EA by the slice

Census' Jack Leidich says a vizualization tool lets bureau staff tinker with just the slice of the enterprise architecture they need.

'I've turned into a big-picture person through this process,' Census' Jack Leidich says.

J. Adam Fenster

Census makes its enterprise architecture easy to access

To the Census Bureau's Jack Leidich, enterprise architecture is like a pizza from which users can take slices with the toppings of their choice.

The bureau has implemented an online visual modeling environment to make enterprise architecture plans more accessible to managers at all levels.

'It's a process, not a document,' said Leidich, chief of the bureau's Enterprise Architecture Office. 'That's why we are really promoting the electronic nature of the tool.'

Census has been working on its architecture for a couple of years, said Richard W. Swartz, the associate director for IT. Since the fall, the bureau has used Metis 3.2 software from Computas Inc. of Sammamish, Wash., for project planning and capital asset management.

'Everybody understands conceptually the value of enterprise architecture,' Swartz said. Indeed, the bureau published its first framework on paper in the late 1990s. But the online environment gives branch chiefs and project leaders a wide-angle view of the IT environment plus a chance to zoom in on the details.

Metis is a general tool for model development, said Bill Wright, president and chief executive officer of Computas. Its usefulness in enterprise architecture development comes from ease of reconfiguration for different projects, he said.

Areas within Census that are benefiting from the framework tool include capital planning and investment control, strategic planning, and security, Leidich said. About 50 Metis users work in a variety of Census jobs and management levels.

Think higher

'I'm trying to get the lower levels to think higher,' Leidich said.

For low-level processes, the bureau formerly used visual modeling tools from Rational Software Corp. of Cupertino, Calif., and Popkin Software Inc. of New York.

To view the enterprise architecture with Metis, end users need the Metis Model Browser client, which allows zooming, panning, drilling down and navigating in read-only mode. Another Metis client application called Annotator lets the users apply virtual 'sticky notes' to diagrams, Leidich said.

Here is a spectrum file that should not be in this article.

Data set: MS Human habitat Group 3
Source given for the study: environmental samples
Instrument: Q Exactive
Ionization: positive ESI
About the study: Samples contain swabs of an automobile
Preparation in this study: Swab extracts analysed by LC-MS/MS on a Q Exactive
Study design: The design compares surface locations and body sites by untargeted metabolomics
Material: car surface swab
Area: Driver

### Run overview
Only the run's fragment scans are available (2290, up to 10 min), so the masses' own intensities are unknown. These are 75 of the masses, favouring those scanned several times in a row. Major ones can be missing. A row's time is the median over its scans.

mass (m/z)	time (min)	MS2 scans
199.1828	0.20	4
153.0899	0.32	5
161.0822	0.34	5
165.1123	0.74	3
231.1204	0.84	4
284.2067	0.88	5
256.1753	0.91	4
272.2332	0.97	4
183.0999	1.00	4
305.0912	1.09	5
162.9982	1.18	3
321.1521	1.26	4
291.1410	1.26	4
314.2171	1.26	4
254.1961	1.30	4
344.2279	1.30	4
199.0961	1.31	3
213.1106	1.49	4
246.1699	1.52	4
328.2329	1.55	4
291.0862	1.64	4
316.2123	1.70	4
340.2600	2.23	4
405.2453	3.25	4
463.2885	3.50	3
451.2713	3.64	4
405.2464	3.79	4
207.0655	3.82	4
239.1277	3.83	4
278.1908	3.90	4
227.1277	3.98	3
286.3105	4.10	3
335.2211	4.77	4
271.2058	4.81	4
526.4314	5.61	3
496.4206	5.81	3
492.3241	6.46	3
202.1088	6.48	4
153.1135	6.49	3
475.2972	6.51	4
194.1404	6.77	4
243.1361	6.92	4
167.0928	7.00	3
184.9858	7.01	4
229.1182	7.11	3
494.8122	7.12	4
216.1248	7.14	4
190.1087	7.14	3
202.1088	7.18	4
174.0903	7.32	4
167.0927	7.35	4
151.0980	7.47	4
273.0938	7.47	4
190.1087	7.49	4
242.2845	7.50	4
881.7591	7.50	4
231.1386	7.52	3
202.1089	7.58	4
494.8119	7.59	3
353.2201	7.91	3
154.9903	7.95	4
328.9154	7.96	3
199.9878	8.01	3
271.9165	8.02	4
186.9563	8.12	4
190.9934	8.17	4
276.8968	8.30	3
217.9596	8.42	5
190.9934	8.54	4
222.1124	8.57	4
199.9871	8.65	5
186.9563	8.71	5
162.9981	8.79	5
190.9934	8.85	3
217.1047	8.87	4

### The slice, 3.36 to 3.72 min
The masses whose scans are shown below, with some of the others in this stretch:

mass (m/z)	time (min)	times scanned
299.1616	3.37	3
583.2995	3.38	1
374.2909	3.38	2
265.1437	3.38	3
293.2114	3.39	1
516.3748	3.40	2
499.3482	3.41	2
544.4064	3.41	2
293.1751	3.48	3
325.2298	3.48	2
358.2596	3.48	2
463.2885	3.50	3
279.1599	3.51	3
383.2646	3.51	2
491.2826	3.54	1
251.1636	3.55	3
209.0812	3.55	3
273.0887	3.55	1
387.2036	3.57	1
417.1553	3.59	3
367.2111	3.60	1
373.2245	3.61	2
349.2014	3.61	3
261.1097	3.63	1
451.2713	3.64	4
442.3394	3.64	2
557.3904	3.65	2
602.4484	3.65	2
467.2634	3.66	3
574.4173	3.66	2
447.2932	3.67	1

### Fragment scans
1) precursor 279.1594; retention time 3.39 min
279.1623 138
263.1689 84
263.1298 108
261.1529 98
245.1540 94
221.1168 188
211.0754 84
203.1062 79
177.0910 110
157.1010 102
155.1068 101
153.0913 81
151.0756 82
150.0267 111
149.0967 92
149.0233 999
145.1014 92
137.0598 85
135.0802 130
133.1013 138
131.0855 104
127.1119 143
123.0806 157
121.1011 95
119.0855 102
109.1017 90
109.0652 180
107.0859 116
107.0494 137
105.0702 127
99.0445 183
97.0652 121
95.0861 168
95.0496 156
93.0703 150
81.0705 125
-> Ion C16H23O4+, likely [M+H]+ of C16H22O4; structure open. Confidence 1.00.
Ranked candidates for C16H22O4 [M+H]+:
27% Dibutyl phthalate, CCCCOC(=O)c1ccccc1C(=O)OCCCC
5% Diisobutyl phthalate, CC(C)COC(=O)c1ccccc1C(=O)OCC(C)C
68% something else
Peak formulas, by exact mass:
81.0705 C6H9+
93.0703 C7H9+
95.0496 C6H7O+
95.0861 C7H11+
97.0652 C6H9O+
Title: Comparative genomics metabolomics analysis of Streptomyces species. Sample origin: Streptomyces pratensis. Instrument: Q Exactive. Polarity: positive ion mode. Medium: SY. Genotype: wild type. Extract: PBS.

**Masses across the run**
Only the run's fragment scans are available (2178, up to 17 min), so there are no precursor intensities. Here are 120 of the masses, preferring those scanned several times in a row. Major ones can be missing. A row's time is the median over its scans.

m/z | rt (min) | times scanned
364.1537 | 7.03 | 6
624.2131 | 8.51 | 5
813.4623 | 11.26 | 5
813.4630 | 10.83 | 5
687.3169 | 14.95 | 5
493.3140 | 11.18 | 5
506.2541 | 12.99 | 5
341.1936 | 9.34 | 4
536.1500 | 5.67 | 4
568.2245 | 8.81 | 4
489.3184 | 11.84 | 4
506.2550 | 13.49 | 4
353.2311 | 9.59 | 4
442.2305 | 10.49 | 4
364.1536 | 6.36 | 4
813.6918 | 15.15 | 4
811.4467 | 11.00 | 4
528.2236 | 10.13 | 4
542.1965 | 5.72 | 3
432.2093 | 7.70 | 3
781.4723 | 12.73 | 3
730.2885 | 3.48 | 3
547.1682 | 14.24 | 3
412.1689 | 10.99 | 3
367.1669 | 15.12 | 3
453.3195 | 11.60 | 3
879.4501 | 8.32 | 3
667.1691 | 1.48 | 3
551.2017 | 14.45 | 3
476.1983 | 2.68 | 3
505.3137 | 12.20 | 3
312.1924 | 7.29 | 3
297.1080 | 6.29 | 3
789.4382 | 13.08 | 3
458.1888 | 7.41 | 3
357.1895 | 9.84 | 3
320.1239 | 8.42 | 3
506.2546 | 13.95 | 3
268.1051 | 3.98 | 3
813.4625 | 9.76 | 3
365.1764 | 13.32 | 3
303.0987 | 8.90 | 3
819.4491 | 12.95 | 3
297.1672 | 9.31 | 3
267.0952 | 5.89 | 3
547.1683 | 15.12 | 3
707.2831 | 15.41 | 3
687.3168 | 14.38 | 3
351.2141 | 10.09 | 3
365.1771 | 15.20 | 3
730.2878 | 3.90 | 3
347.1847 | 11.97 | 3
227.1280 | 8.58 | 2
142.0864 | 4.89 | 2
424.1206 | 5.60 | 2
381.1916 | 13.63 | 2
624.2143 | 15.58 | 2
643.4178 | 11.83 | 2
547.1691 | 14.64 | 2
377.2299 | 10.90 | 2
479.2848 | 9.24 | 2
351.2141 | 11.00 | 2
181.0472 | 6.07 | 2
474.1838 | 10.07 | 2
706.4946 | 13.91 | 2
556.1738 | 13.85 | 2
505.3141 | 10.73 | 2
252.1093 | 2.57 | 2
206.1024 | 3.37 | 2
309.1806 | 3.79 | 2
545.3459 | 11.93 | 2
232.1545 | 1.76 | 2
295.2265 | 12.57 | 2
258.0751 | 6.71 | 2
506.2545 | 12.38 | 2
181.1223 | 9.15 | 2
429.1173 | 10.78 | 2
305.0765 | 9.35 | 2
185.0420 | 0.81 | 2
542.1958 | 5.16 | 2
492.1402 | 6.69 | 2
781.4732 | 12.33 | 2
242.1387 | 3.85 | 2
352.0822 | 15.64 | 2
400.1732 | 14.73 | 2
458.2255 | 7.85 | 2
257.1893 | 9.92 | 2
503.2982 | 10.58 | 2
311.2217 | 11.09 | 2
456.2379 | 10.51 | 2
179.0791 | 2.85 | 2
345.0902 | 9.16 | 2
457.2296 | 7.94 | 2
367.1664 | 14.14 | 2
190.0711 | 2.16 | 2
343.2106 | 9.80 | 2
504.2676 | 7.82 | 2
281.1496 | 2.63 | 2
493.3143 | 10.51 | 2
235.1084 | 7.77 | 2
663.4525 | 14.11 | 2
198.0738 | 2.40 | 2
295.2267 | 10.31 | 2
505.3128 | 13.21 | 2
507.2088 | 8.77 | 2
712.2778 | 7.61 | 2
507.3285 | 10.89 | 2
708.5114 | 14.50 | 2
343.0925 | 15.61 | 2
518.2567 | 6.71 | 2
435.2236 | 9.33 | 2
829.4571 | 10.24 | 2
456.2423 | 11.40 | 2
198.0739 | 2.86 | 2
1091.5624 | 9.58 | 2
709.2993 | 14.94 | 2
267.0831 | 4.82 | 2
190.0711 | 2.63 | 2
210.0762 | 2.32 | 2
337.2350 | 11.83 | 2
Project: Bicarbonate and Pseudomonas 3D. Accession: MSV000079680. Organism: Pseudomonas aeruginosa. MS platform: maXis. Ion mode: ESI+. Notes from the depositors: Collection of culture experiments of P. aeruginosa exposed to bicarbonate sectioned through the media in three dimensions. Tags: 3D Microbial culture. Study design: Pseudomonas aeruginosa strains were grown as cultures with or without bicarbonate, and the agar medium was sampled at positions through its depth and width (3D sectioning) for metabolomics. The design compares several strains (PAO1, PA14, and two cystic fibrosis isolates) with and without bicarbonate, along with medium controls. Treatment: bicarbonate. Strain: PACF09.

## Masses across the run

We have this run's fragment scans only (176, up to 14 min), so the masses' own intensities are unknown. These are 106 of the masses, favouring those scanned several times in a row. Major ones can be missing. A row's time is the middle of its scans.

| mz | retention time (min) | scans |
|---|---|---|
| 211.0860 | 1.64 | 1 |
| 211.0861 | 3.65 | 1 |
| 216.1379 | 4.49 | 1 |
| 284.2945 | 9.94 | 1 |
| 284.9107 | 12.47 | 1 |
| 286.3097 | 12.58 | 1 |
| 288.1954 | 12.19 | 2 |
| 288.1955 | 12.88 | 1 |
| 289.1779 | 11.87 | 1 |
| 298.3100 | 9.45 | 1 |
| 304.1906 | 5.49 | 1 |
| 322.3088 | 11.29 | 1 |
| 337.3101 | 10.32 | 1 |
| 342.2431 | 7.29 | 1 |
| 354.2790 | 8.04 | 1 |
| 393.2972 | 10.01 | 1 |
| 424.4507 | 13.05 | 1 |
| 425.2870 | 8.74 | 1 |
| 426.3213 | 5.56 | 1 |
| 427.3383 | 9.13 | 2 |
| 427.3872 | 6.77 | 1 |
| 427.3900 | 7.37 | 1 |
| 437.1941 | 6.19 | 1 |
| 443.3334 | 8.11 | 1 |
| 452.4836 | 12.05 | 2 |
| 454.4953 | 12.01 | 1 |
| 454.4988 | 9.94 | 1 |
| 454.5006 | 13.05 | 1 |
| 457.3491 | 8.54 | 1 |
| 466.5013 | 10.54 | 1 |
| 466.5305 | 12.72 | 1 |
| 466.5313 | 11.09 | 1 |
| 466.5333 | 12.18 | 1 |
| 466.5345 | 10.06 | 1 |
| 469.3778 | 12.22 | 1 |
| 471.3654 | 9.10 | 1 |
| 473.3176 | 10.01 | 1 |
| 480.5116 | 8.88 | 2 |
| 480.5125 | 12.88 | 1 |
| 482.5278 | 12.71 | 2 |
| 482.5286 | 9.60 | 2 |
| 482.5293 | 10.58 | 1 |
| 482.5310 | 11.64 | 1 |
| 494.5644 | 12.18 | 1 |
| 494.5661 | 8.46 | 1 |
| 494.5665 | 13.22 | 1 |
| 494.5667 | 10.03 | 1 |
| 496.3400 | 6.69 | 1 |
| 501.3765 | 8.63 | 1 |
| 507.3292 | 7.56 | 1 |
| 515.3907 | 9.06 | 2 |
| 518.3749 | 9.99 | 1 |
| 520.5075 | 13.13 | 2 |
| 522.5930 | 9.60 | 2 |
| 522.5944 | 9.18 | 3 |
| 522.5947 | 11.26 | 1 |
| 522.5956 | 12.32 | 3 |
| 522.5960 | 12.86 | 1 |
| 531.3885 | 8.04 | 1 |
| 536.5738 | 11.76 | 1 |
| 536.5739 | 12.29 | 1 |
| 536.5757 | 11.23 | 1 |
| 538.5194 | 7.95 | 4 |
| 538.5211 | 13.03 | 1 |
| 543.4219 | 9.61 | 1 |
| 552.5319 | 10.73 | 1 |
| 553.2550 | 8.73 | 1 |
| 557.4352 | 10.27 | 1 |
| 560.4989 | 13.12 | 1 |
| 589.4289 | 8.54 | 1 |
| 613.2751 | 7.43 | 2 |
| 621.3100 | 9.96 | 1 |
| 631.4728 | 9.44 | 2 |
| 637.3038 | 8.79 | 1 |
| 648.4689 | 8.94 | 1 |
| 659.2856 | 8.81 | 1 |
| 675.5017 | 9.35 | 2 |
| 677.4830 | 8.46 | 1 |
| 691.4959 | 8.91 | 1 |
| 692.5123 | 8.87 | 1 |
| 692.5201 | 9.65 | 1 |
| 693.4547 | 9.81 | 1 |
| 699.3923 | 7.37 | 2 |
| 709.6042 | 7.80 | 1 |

The Metis Model Editor, Model Designer and Developer clients have progressively more features for building and editing visual models.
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A typical Metis model has tens of thousands of graphical elements, Wright said. The software's native Extensible Markup Language environment supports other Web services standards including Simple Object Access Protocol, or SOAP, and Web Distributed Authoring and Versioning, or WebDAV, an open specification for collaborative authoring.

Dynamic queries on the fly let staff members look for outlying investments, Leidich said.

'I've turned into a big-picture person through this process,' Leidich said, through seeing the whole bureau architecture on his screen and zooming in on specific areas.

Exhibit 300

Metis also helps Census managers complete the Exhibit 300 documents that must accompany requests to the Office of Management and Budget for new IT funding, Swartz said. The Exhibit 300 process requires budget proposals to fit in with performance measures and the agency enterprise architecture.

Preparing the Exhibit 300 business cases has become a massive undertaking, Swartz said. Census uses its Exhibit 300s and business-planning process to make sure hardware and software will be a good fit.

The Exhibit 300 process is designed to enforce an overall architecture, so that in the future there will be fewer stovepipe and dissimilar systems to support, Swartz said.

Many of Census' projects take advantage of its global site licenses for software from Oracle Corp. and SAS Institute Inc. of Cary, N.C., Swartz said. Projects that need high-end applications from other vendors must provide justification.

Swartz also wants a more homogeneous hardware architecture for about 900 servers and 900T of storage, and he said he hopes Metis will assist in patch management and change control.

'If you let little islands pop up, the long-term support costs are just unbelievable,' Swartz said.

Census also has used the tool to map its projects to the Office of Management and Budget Business Reference Model framework, which will create opportunities to share, reuse and collaborate, Leidich said.

The only weakness he has found in Metis comes in printing and reporting. It does a 'fantastic job of visualization,' he said, but when someone needs hard copy, the printout looks like a spreadsheet. Census would like more flexibility and options for customization.

But in the end, 'an enterprise architecture is not about the tool, it's about the process, the benefit, the governance,' Leidich said.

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